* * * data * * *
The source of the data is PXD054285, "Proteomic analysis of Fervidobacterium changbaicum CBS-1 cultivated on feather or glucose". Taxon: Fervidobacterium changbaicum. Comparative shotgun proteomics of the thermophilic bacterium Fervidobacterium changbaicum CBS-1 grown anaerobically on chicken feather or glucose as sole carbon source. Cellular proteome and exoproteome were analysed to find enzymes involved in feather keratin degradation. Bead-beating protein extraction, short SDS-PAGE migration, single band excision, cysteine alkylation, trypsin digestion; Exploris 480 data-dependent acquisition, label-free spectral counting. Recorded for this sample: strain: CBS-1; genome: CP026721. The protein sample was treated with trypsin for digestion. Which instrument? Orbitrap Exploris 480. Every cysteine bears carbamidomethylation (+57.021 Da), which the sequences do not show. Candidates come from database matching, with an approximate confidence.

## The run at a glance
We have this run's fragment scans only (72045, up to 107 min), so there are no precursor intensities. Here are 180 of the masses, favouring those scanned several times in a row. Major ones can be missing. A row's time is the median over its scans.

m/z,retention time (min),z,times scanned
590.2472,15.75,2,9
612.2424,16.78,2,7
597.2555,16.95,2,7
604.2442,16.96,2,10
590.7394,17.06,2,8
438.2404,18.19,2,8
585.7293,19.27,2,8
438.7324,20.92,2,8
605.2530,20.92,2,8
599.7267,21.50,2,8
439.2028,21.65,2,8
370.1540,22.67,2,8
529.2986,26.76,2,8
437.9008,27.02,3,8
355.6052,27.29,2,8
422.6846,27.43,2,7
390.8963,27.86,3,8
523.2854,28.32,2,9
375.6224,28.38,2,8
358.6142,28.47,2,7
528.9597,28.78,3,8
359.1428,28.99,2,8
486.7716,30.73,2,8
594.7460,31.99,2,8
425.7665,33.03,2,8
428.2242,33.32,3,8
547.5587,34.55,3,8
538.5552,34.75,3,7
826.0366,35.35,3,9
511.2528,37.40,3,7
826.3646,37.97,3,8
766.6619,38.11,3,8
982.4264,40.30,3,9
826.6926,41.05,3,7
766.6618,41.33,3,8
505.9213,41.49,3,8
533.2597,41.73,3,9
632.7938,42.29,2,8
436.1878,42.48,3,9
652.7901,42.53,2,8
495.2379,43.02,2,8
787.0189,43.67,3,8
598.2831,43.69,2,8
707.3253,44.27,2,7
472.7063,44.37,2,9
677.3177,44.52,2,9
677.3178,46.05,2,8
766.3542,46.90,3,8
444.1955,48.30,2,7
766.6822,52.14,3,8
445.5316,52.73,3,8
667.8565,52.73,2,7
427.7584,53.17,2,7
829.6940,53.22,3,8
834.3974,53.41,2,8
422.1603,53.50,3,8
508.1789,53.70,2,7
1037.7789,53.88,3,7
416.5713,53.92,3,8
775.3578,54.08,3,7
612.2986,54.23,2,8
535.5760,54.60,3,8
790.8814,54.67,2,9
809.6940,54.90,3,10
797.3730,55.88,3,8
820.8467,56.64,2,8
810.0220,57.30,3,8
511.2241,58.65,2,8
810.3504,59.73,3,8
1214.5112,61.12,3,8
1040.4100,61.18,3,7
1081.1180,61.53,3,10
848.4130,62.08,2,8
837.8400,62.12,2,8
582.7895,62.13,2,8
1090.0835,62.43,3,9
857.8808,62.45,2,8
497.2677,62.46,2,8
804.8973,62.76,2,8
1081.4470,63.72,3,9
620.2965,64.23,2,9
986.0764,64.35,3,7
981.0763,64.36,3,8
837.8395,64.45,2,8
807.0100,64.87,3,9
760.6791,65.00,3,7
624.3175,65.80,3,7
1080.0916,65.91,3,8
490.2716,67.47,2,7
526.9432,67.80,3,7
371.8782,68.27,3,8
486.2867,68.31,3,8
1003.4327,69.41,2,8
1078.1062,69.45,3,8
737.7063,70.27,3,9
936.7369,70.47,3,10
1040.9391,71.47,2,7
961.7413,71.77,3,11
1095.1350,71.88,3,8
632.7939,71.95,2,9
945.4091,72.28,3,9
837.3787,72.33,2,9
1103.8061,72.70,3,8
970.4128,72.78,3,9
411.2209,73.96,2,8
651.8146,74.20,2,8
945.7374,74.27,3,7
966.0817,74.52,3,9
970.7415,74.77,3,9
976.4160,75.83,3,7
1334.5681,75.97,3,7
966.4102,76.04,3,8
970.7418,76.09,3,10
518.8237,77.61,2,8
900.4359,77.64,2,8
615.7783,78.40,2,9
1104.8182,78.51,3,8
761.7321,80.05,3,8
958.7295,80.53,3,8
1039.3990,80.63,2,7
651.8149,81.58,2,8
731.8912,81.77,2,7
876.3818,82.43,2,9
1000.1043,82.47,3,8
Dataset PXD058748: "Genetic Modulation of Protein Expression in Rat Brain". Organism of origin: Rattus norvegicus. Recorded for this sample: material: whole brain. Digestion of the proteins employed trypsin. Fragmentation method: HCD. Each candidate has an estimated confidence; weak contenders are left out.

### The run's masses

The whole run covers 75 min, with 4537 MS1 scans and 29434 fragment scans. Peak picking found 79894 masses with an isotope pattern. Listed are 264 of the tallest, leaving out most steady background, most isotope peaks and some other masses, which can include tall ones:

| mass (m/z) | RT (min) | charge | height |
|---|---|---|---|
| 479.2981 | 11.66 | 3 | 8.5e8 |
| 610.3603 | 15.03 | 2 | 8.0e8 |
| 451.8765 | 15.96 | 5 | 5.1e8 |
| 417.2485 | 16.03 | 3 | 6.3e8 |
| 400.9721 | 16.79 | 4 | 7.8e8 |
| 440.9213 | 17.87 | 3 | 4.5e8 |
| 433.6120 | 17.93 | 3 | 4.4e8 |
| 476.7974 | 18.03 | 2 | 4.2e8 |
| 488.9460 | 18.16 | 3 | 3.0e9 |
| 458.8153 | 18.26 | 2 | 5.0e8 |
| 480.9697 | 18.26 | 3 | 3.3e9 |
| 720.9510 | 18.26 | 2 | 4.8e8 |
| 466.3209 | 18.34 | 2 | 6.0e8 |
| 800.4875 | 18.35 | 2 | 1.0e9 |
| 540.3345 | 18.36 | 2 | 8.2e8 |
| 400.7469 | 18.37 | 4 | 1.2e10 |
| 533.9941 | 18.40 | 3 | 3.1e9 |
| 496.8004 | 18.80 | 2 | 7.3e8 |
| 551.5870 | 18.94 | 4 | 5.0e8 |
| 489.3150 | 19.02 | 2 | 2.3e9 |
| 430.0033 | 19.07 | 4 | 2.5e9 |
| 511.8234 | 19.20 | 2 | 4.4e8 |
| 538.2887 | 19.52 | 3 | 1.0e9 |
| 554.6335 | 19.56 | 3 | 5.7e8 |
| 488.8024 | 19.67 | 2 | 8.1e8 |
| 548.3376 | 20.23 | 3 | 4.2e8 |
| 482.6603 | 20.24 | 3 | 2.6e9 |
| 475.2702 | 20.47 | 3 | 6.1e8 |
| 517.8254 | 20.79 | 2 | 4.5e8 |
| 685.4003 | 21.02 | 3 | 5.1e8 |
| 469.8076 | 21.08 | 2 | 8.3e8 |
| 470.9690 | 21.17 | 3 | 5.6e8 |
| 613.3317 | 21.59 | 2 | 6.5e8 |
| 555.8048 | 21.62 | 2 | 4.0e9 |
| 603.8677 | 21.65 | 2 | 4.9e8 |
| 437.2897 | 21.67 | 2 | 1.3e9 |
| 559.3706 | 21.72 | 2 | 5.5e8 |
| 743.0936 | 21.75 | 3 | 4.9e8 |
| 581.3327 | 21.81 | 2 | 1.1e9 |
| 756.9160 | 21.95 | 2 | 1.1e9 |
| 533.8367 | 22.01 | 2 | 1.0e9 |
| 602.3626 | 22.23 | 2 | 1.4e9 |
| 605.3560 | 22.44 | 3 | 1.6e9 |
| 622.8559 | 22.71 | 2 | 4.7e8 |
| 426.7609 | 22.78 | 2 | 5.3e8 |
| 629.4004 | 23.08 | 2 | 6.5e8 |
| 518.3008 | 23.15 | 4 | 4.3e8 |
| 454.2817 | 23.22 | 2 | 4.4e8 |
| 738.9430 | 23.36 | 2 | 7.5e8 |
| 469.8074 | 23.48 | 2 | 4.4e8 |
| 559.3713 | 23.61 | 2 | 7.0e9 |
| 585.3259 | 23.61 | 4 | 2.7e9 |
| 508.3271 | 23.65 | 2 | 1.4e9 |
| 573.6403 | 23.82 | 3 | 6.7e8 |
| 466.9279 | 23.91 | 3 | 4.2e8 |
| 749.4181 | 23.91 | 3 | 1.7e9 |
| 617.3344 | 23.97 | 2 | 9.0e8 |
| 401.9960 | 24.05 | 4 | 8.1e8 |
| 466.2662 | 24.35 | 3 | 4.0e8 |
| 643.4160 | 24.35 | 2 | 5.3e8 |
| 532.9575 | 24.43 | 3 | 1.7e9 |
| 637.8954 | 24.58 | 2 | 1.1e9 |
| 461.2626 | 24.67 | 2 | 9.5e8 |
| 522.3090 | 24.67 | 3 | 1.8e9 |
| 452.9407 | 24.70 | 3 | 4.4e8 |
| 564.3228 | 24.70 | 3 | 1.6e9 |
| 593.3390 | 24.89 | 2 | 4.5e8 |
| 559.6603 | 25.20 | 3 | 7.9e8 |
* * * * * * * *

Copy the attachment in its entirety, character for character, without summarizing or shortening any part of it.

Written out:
The source of the data is PXD054285, "Proteomic analysis of Fervidobacterium changbaicum CBS-1 cultivated on feather or glucose". Taxon: Fervidobacterium changbaicum. Comparative shotgun proteomics of the thermophilic bacterium Fervidobacterium changbaicum CBS-1 grown anaerobically on chicken feather or glucose as sole carbon source. Cellular proteome and exoproteome were analysed to find enzymes involved in feather keratin degradation. Bead-beating protein extraction, short SDS-PAGE migration, single band excision, cysteine alkylation, trypsin digestion; Exploris 480 data-dependent acquisition, label-free spectral counting. Recorded for this sample: strain: CBS-1; genome: CP026721. The protein sample was treated with trypsin for digestion. Which instrument? Orbitrap Exploris 480. Every cysteine bears carbamidomethylation (+57.021 Da), which the sequences do not show. Candidates come from database matching, with an approximate confidence.

## The run at a glance
We have this run's fragment scans only (72045, up to 107 min), so there are no precursor intensities. Here are 180 of the masses, favouring those scanned several times in a row. Major ones can be missing. A row's time is the median over its scans.

m/z,retention time (min),z,times scanned
590.2472,15.75,2,9
612.2424,16.78,2,7
597.2555,16.95,2,7
604.2442,16.96,2,10
590.7394,17.06,2,8
438.2404,18.19,2,8
585.7293,19.27,2,8
438.7324,20.92,2,8
605.2530,20.92,2,8
599.7267,21.50,2,8
439.2028,21.65,2,8
370.1540,22.67,2,8
529.2986,26.76,2,8
437.9008,27.02,3,8
355.6052,27.29,2,8
422.6846,27.43,2,7
390.8963,27.86,3,8
523.2854,28.32,2,9
375.6224,28.38,2,8
358.6142,28.47,2,7
528.9597,28.78,3,8
359.1428,28.99,2,8
486.7716,30.73,2,8
594.7460,31.99,2,8
425.7665,33.03,2,8
428.2242,33.32,3,8
547.5587,34.55,3,8
538.5552,34.75,3,7
826.0366,35.35,3,9
511.2528,37.40,3,7
826.3646,37.97,3,8
766.6619,38.11,3,8
982.4264,40.30,3,9
826.6926,41.05,3,7
766.6618,41.33,3,8
505.9213,41.49,3,8
533.2597,41.73,3,9
632.7938,42.29,2,8
436.1878,42.48,3,9
652.7901,42.53,2,8
495.2379,43.02,2,8
787.0189,43.67,3,8
598.2831,43.69,2,8
707.3253,44.27,2,7
472.7063,44.37,2,9
677.3177,44.52,2,9
677.3178,46.05,2,8
766.3542,46.90,3,8
444.1955,48.30,2,7
766.6822,52.14,3,8
445.5316,52.73,3,8
667.8565,52.73,2,7
427.7584,53.17,2,7
829.6940,53.22,3,8
834.3974,53.41,2,8
422.1603,53.50,3,8
508.1789,53.70,2,7
1037.7789,53.88,3,7
416.5713,53.92,3,8
775.3578,54.08,3,7
612.2986,54.23,2,8
535.5760,54.60,3,8
790.8814,54.67,2,9
809.6940,54.90,3,10
797.3730,55.88,3,8
820.8467,56.64,2,8
810.0220,57.30,3,8
511.2241,58.65,2,8
810.3504,59.73,3,8
1214.5112,61.12,3,8
1040.4100,61.18,3,7
1081.1180,61.53,3,10
848.4130,62.08,2,8
837.8400,62.12,2,8
582.7895,62.13,2,8
1090.0835,62.43,3,9
857.8808,62.45,2,8
497.2677,62.46,2,8
804.8973,62.76,2,8
1081.4470,63.72,3,9
620.2965,64.23,2,9
986.0764,64.35,3,7
981.0763,64.36,3,8
837.8395,64.45,2,8
807.0100,64.87,3,9
760.6791,65.00,3,7
624.3175,65.80,3,7
1080.0916,65.91,3,8
490.2716,67.47,2,7
526.9432,67.80,3,7
371.8782,68.27,3,8
486.2867,68.31,3,8
1003.4327,69.41,2,8
1078.1062,69.45,3,8
737.7063,70.27,3,9
936.7369,70.47,3,10
1040.9391,71.47,2,7
961.7413,71.77,3,11
1095.1350,71.88,3,8
632.7939,71.95,2,9
945.4091,72.28,3,9
837.3787,72.33,2,9
1103.8061,72.70,3,8
970.4128,72.78,3,9
411.2209,73.96,2,8
651.8146,74.20,2,8
945.7374,74.27,3,7
966.0817,74.52,3,9
970.7415,74.77,3,9
976.4160,75.83,3,7
1334.5681,75.97,3,7
966.4102,76.04,3,8
970.7418,76.09,3,10
518.8237,77.61,2,8
900.4359,77.64,2,8
615.7783,78.40,2,9
1104.8182,78.51,3,8
761.7321,80.05,3,8
958.7295,80.53,3,8
1039.3990,80.63,2,7
651.8149,81.58,2,8
731.8912,81.77,2,7
876.3818,82.43,2,9
1000.1043,82.47,3,8
Dataset PXD058748: "Genetic Modulation of Protein Expression in Rat Brain". Organism of origin: Rattus norvegicus. Recorded for this sample: material: whole brain. Digestion of the proteins employed trypsin. Fragmentation method: HCD. Each candidate has an estimated confidence; weak contenders are left out.

### The run's masses

The whole run covers 75 min, with 4537 MS1 scans and 29434 fragment scans. Peak picking found 79894 masses with an isotope pattern. Listed are 264 of the tallest, leaving out most steady background, most isotope peaks and some other masses, which can include tall ones:

| mass (m/z) | RT (min) | charge | height |
|---|---|---|---|
| 479.2981 | 11.66 | 3 | 8.5e8 |
| 610.3603 | 15.03 | 2 | 8.0e8 |
| 451.8765 | 15.96 | 5 | 5.1e8 |
| 417.2485 | 16.03 | 3 | 6.3e8 |
| 400.9721 | 16.79 | 4 | 7.8e8 |
| 440.9213 | 17.87 | 3 | 4.5e8 |
| 433.6120 | 17.93 | 3 | 4.4e8 |
| 476.7974 | 18.03 | 2 | 4.2e8 |
| 488.9460 | 18.16 | 3 | 3.0e9 |
| 458.8153 | 18.26 | 2 | 5.0e8 |
| 480.9697 | 18.26 | 3 | 3.3e9 |
| 720.9510 | 18.26 | 2 | 4.8e8 |
| 466.3209 | 18.34 | 2 | 6.0e8 |
| 800.4875 | 18.35 | 2 | 1.0e9 |
| 540.3345 | 18.36 | 2 | 8.2e8 |
| 400.7469 | 18.37 | 4 | 1.2e10 |
| 533.9941 | 18.40 | 3 | 3.1e9 |
| 496.8004 | 18.80 | 2 | 7.3e8 |
| 551.5870 | 18.94 | 4 | 5.0e8 |
| 489.3150 | 19.02 | 2 | 2.3e9 |
| 430.0033 | 19.07 | 4 | 2.5e9 |
| 511.8234 | 19.20 | 2 | 4.4e8 |
| 538.2887 | 19.52 | 3 | 1.0e9 |
| 554.6335 | 19.56 | 3 | 5.7e8 |
| 488.8024 | 19.67 | 2 | 8.1e8 |
| 548.3376 | 20.23 | 3 | 4.2e8 |
| 482.6603 | 20.24 | 3 | 2.6e9 |
| 475.2702 | 20.47 | 3 | 6.1e8 |
| 517.8254 | 20.79 | 2 | 4.5e8 |
| 685.4003 | 21.02 | 3 | 5.1e8 |
| 469.8076 | 21.08 | 2 | 8.3e8 |
| 470.9690 | 21.17 | 3 | 5.6e8 |
| 613.3317 | 21.59 | 2 | 6.5e8 |
| 555.8048 | 21.62 | 2 | 4.0e9 |
| 603.8677 | 21.65 | 2 | 4.9e8 |
| 437.2897 | 21.67 | 2 | 1.3e9 |
| 559.3706 | 21.72 | 2 | 5.5e8 |
| 743.0936 | 21.75 | 3 | 4.9e8 |
| 581.3327 | 21.81 | 2 | 1.1e9 |
| 756.9160 | 21.95 | 2 | 1.1e9 |
| 533.8367 | 22.01 | 2 | 1.0e9 |
| 602.3626 | 22.23 | 2 | 1.4e9 |
| 605.3560 | 22.44 | 3 | 1.6e9 |
| 622.8559 | 22.71 | 2 | 4.7e8 |
| 426.7609 | 22.78 | 2 | 5.3e8 |
| 629.4004 | 23.08 | 2 | 6.5e8 |
| 518.3008 | 23.15 | 4 | 4.3e8 |
| 454.2817 | 23.22 | 2 | 4.4e8 |
| 738.9430 | 23.36 | 2 | 7.5e8 |
| 469.8074 | 23.48 | 2 | 4.4e8 |
| 559.3713 | 23.61 | 2 | 7.0e9 |
| 585.3259 | 23.61 | 4 | 2.7e9 |
| 508.3271 | 23.65 | 2 | 1.4e9 |
| 573.6403 | 23.82 | 3 | 6.7e8 |
| 466.9279 | 23.91 | 3 | 4.2e8 |
| 749.4181 | 23.91 | 3 | 1.7e9 |
| 617.3344 | 23.97 | 2 | 9.0e8 |
| 401.9960 | 24.05 | 4 | 8.1e8 |
| 466.2662 | 24.35 | 3 | 4.0e8 |
| 643.4160 | 24.35 | 2 | 5.3e8 |
| 532.9575 | 24.43 | 3 | 1.7e9 |
| 637.8954 | 24.58 | 2 | 1.1e9 |
| 461.2626 | 24.67 | 2 | 9.5e8 |
| 522.3090 | 24.67 | 3 | 1.8e9 |
| 452.9407 | 24.70 | 3 | 4.4e8 |
| 564.3228 | 24.70 | 3 | 1.6e9 |
| 593.3390 | 24.89 | 2 | 4.5e8 |
| 559.6603 | 25.20 | 3 | 7.9e8 |